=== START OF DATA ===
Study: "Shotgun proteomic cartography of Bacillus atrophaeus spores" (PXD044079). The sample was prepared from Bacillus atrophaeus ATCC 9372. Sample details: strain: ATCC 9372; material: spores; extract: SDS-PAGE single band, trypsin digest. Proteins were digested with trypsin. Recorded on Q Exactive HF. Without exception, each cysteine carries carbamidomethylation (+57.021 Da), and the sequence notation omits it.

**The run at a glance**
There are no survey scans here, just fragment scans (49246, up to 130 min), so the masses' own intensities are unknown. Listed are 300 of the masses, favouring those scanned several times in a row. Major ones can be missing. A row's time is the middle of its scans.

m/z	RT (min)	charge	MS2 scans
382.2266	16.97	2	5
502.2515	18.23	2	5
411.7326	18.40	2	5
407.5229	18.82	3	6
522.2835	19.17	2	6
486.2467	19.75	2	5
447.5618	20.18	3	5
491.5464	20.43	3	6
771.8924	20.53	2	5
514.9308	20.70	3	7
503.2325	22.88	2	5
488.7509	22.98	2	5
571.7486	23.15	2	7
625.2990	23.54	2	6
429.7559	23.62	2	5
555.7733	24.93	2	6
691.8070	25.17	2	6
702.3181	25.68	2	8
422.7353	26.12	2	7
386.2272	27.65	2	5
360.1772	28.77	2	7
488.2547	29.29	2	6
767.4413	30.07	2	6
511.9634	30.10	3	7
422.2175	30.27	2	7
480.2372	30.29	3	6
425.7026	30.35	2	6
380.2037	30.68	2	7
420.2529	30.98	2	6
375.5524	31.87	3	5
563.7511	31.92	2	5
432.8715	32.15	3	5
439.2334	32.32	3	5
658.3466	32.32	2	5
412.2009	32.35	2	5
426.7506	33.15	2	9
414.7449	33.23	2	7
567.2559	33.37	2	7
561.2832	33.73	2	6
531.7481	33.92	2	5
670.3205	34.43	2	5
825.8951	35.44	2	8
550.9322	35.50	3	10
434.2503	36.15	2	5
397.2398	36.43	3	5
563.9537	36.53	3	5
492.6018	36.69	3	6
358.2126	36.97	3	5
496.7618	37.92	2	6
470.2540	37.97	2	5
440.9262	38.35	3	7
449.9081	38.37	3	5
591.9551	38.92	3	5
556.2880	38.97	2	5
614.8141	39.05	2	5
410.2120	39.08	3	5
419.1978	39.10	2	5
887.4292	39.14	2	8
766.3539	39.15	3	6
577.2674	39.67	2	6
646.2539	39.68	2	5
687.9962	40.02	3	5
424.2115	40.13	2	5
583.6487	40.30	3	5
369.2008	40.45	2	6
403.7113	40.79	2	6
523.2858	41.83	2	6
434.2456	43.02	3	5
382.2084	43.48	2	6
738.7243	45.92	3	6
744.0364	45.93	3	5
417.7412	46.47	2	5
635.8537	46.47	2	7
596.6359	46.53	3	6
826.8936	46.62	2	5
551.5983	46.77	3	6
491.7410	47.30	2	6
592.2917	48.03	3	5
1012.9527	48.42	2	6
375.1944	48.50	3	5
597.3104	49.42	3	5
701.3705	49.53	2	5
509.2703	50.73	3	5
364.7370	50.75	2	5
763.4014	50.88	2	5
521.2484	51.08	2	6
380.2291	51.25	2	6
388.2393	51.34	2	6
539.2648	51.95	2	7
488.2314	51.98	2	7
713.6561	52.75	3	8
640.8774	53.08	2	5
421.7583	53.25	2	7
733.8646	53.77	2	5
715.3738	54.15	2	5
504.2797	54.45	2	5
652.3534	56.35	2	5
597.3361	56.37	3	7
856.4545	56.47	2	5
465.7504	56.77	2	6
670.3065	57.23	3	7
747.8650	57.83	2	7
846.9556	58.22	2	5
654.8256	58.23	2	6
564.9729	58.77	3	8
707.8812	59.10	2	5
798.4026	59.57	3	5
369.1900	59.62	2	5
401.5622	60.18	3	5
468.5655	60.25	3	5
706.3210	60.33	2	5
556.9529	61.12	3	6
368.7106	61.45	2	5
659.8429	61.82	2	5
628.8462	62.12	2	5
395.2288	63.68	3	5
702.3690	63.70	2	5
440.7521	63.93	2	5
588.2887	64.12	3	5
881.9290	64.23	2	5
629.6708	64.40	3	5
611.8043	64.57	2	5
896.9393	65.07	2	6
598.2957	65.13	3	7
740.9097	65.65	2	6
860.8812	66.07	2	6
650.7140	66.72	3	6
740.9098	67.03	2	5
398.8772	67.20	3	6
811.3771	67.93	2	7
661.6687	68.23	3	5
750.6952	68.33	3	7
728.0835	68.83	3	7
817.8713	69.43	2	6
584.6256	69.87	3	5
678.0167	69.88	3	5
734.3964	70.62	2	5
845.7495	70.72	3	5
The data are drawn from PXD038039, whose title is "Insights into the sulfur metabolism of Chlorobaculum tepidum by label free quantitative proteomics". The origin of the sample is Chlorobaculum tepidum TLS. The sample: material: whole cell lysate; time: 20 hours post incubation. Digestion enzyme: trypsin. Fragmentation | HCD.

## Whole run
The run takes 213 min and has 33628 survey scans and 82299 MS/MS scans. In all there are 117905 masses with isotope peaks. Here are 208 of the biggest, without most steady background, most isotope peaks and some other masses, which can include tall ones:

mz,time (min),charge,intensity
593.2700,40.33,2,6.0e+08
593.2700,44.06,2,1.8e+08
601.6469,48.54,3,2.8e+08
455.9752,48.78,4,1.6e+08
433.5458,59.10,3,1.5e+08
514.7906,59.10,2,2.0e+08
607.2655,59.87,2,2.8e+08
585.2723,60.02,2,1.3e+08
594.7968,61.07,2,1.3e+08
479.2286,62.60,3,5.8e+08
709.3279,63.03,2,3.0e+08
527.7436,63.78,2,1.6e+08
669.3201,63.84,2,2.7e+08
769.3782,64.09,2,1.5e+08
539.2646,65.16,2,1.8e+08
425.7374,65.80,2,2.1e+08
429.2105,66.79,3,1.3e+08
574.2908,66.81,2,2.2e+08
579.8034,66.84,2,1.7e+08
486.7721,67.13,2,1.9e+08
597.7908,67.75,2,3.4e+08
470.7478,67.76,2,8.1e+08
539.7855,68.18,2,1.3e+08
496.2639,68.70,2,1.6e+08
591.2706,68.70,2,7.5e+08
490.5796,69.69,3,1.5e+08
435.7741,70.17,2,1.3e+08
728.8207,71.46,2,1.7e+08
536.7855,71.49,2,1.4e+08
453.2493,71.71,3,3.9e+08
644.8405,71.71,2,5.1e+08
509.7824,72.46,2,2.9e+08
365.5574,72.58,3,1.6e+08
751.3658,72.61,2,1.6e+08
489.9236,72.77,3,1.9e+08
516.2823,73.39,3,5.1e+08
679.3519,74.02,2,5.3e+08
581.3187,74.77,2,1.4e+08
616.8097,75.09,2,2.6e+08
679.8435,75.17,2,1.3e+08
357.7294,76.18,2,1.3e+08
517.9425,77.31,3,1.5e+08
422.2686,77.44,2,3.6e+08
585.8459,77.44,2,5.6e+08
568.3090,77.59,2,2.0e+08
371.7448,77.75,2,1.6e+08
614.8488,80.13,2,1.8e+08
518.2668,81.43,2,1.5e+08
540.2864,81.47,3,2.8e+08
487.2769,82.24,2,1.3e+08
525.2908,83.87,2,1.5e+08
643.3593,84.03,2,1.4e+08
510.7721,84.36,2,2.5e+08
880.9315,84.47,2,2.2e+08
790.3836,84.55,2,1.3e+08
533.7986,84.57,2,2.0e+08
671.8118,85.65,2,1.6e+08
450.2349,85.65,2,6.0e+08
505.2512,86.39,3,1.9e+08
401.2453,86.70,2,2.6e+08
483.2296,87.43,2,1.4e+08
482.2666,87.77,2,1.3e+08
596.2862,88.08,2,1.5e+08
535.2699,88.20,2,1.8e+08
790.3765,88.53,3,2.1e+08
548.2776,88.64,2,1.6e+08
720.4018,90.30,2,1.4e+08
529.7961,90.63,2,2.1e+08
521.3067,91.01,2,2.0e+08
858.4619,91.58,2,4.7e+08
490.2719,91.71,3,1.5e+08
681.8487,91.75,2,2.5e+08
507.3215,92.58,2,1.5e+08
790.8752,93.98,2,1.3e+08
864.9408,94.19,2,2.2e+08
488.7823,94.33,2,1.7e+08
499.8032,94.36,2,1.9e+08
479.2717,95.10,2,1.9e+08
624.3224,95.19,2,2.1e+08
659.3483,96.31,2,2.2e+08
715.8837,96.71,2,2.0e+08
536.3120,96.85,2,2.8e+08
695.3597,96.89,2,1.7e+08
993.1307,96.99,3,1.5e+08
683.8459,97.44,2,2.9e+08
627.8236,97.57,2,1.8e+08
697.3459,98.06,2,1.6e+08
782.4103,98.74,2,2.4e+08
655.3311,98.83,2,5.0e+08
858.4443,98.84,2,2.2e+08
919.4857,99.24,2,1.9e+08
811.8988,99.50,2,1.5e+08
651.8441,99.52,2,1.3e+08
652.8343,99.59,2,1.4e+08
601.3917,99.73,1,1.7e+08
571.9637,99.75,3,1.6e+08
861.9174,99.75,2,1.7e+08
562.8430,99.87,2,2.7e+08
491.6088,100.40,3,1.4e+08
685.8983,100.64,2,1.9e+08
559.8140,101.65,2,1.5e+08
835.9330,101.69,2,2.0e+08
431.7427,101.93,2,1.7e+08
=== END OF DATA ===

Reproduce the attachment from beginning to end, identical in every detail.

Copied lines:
Study: "Shotgun proteomic cartography of Bacillus atrophaeus spores" (PXD044079). The sample was prepared from Bacillus atrophaeus ATCC 9372. Sample details: strain: ATCC 9372; material: spores; extract: SDS-PAGE single band, trypsin digest. Proteins were digested with trypsin. Recorded on Q Exactive HF. Without exception, each cysteine carries carbamidomethylation (+57.021 Da), and the sequence notation omits it.

**The run at a glance**
There are no survey scans here, just fragment scans (49246, up to 130 min), so the masses' own intensities are unknown. Listed are 300 of the masses, favouring those scanned several times in a row. Major ones can be missing. A row's time is the middle of its scans.

m/z	RT (min)	charge	MS2 scans
382.2266	16.97	2	5
502.2515	18.23	2	5
411.7326	18.40	2	5
407.5229	18.82	3	6
522.2835	19.17	2	6
486.2467	19.75	2	5
447.5618	20.18	3	5
491.5464	20.43	3	6
771.8924	20.53	2	5
514.9308	20.70	3	7
503.2325	22.88	2	5
488.7509	22.98	2	5
571.7486	23.15	2	7
625.2990	23.54	2	6
429.7559	23.62	2	5
555.7733	24.93	2	6
691.8070	25.17	2	6
702.3181	25.68	2	8
422.7353	26.12	2	7
386.2272	27.65	2	5
360.1772	28.77	2	7
488.2547	29.29	2	6
767.4413	30.07	2	6
511.9634	30.10	3	7
422.2175	30.27	2	7
480.2372	30.29	3	6
425.7026	30.35	2	6
380.2037	30.68	2	7
420.2529	30.98	2	6
375.5524	31.87	3	5
563.7511	31.92	2	5
432.8715	32.15	3	5
439.2334	32.32	3	5
658.3466	32.32	2	5
412.2009	32.35	2	5
426.7506	33.15	2	9
414.7449	33.23	2	7
567.2559	33.37	2	7
561.2832	33.73	2	6
531.7481	33.92	2	5
670.3205	34.43	2	5
825.8951	35.44	2	8
550.9322	35.50	3	10
434.2503	36.15	2	5
397.2398	36.43	3	5
563.9537	36.53	3	5
492.6018	36.69	3	6
358.2126	36.97	3	5
496.7618	37.92	2	6
470.2540	37.97	2	5
440.9262	38.35	3	7
449.9081	38.37	3	5
591.9551	38.92	3	5
556.2880	38.97	2	5
614.8141	39.05	2	5
410.2120	39.08	3	5
419.1978	39.10	2	5
887.4292	39.14	2	8
766.3539	39.15	3	6
577.2674	39.67	2	6
646.2539	39.68	2	5
687.9962	40.02	3	5
424.2115	40.13	2	5
583.6487	40.30	3	5
369.2008	40.45	2	6
403.7113	40.79	2	6
523.2858	41.83	2	6
434.2456	43.02	3	5
382.2084	43.48	2	6
738.7243	45.92	3	6
744.0364	45.93	3	5
417.7412	46.47	2	5
635.8537	46.47	2	7
596.6359	46.53	3	6
826.8936	46.62	2	5
551.5983	46.77	3	6
491.7410	47.30	2	6
592.2917	48.03	3	5
1012.9527	48.42	2	6
375.1944	48.50	3	5
597.3104	49.42	3	5
701.3705	49.53	2	5
509.2703	50.73	3	5
364.7370	50.75	2	5
763.4014	50.88	2	5
521.2484	51.08	2	6
380.2291	51.25	2	6
388.2393	51.34	2	6
539.2648	51.95	2	7
488.2314	51.98	2	7
713.6561	52.75	3	8
640.8774	53.08	2	5
421.7583	53.25	2	7
733.8646	53.77	2	5
715.3738	54.15	2	5
504.2797	54.45	2	5
652.3534	56.35	2	5
597.3361	56.37	3	7
856.4545	56.47	2	5
465.7504	56.77	2	6
670.3065	57.23	3	7
747.8650	57.83	2	7
846.9556	58.22	2	5
654.8256	58.23	2	6
564.9729	58.77	3	8
707.8812	59.10	2	5
798.4026	59.57	3	5
369.1900	59.62	2	5
401.5622	60.18	3	5
468.5655	60.25	3	5
706.3210	60.33	2	5
556.9529	61.12	3	6
368.7106	61.45	2	5
659.8429	61.82	2	5
628.8462	62.12	2	5
395.2288	63.68	3	5
702.3690	63.70	2	5
440.7521	63.93	2	5
588.2887	64.12	3	5
881.9290	64.23	2	5
629.6708	64.40	3	5
611.8043	64.57	2	5
896.9393	65.07	2	6
598.2957	65.13	3	7
740.9097	65.65	2	6
860.8812	66.07	2	6
650.7140	66.72	3	6
740.9098	67.03	2	5
398.8772	67.20	3	6
811.3771	67.93	2	7
661.6687	68.23	3	5
750.6952	68.33	3	7
728.0835	68.83	3	7
817.8713	69.43	2	6
584.6256	69.87	3	5
678.0167	69.88	3	5
734.3964	70.62	2	5
845.7495	70.72	3	5
The data are drawn from PXD038039, whose title is "Insights into the sulfur metabolism of Chlorobaculum tepidum by label free quantitative proteomics". The origin of the sample is Chlorobaculum tepidum TLS. The sample: material: whole cell lysate; time: 20 hours post incubation. Digestion enzyme: trypsin. Fragmentation | HCD.

## Whole run
The run takes 213 min and has 33628 survey scans and 82299 MS/MS scans. In all there are 117905 masses with isotope peaks. Here are 208 of the biggest, without most steady background, most isotope peaks and some other masses, which can include tall ones:

mz,time (min),charge,intensity
593.2700,40.33,2,6.0e+08
593.2700,44.06,2,1.8e+08
601.6469,48.54,3,2.8e+08
455.9752,48.78,4,1.6e+08
433.5458,59.10,3,1.5e+08
514.7906,59.10,2,2.0e+08
607.2655,59.87,2,2.8e+08
585.2723,60.02,2,1.3e+08
594.7968,61.07,2,1.3e+08
479.2286,62.60,3,5.8e+08
709.3279,63.03,2,3.0e+08
527.7436,63.78,2,1.6e+08
669.3201,63.84,2,2.7e+08
769.3782,64.09,2,1.5e+08
539.2646,65.16,2,1.8e+08
425.7374,65.80,2,2.1e+08
429.2105,66.79,3,1.3e+08
574.2908,66.81,2,2.2e+08
579.8034,66.84,2,1.7e+08
486.7721,67.13,2,1.9e+08
597.7908,67.75,2,3.4e+08
470.7478,67.76,2,8.1e+08
539.7855,68.18,2,1.3e+08
496.2639,68.70,2,1.6e+08
591.2706,68.70,2,7.5e+08
490.5796,69.69,3,1.5e+08
435.7741,70.17,2,1.3e+08
728.8207,71.46,2,1.7e+08
536.7855,71.49,2,1.4e+08
453.2493,71.71,3,3.9e+08
644.8405,71.71,2,5.1e+08
509.7824,72.46,2,2.9e+08
365.5574,72.58,3,1.6e+08
751.3658,72.61,2,1.6e+08
489.9236,72.77,3,1.9e+08
516.2823,73.39,3,5.1e+08
679.3519,74.02,2,5.3e+08
581.3187,74.77,2,1.4e+08
616.8097,75.09,2,2.6e+08
679.8435,75.17,2,1.3e+08
357.7294,76.18,2,1.3e+08
517.9425,77.31,3,1.5e+08
422.2686,77.44,2,3.6e+08
585.8459,77.44,2,5.6e+08
568.3090,77.59,2,2.0e+08
371.7448,77.75,2,1.6e+08
614.8488,80.13,2,1.8e+08
518.2668,81.43,2,1.5e+08
540.2864,81.47,3,2.8e+08
487.2769,82.24,2,1.3e+08
525.2908,83.87,2,1.5e+08
643.3593,84.03,2,1.4e+08
510.7721,84.36,2,2.5e+08
880.9315,84.47,2,2.2e+08
790.3836,84.55,2,1.3e+08
533.7986,84.57,2,2.0e+08
671.8118,85.65,2,1.6e+08
450.2349,85.65,2,6.0e+08
505.2512,86.39,3,1.9e+08
401.2453,86.70,2,2.6e+08
483.2296,87.43,2,1.4e+08
482.2666,87.77,2,1.3e+08
596.2862,88.08,2,1.5e+08
535.2699,88.20,2,1.8e+08
790.3765,88.53,3,2.1e+08
548.2776,88.64,2,1.6e+08
720.4018,90.30,2,1.4e+08
529.7961,90.63,2,2.1e+08
521.3067,91.01,2,2.0e+08
858.4619,91.58,2,4.7e+08
490.2719,91.71,3,1.5e+08
681.8487,91.75,2,2.5e+08
507.3215,92.58,2,1.5e+08
790.8752,93.98,2,1.3e+08
864.9408,94.19,2,2.2e+08
488.7823,94.33,2,1.7e+08
499.8032,94.36,2,1.9e+08
479.2717,95.10,2,1.9e+08
624.3224,95.19,2,2.1e+08
659.3483,96.31,2,2.2e+08
715.8837,96.71,2,2.0e+08
536.3120,96.85,2,2.8e+08
695.3597,96.89,2,1.7e+08
993.1307,96.99,3,1.5e+08
683.8459,97.44,2,2.9e+08
627.8236,97.57,2,1.8e+08
697.3459,98.06,2,1.6e+08
782.4103,98.74,2,2.4e+08
655.3311,98.83,2,5.0e+08
858.4443,98.84,2,2.2e+08
919.4857,99.24,2,1.9e+08
811.8988,99.50,2,1.5e+08
651.8441,99.52,2,1.3e+08
652.8343,99.59,2,1.4e+08
601.3917,99.73,1,1.7e+08
571.9637,99.75,3,1.6e+08
861.9174,99.75,2,1.7e+08
562.8430,99.87,2,2.7e+08
491.6088,100.40,3,1.4e+08
685.8983,100.64,2,1.9e+08
559.8140,101.65,2,1.5e+08
835.9330,101.69,2,2.0e+08
431.7427,101.93,2,1.7e+08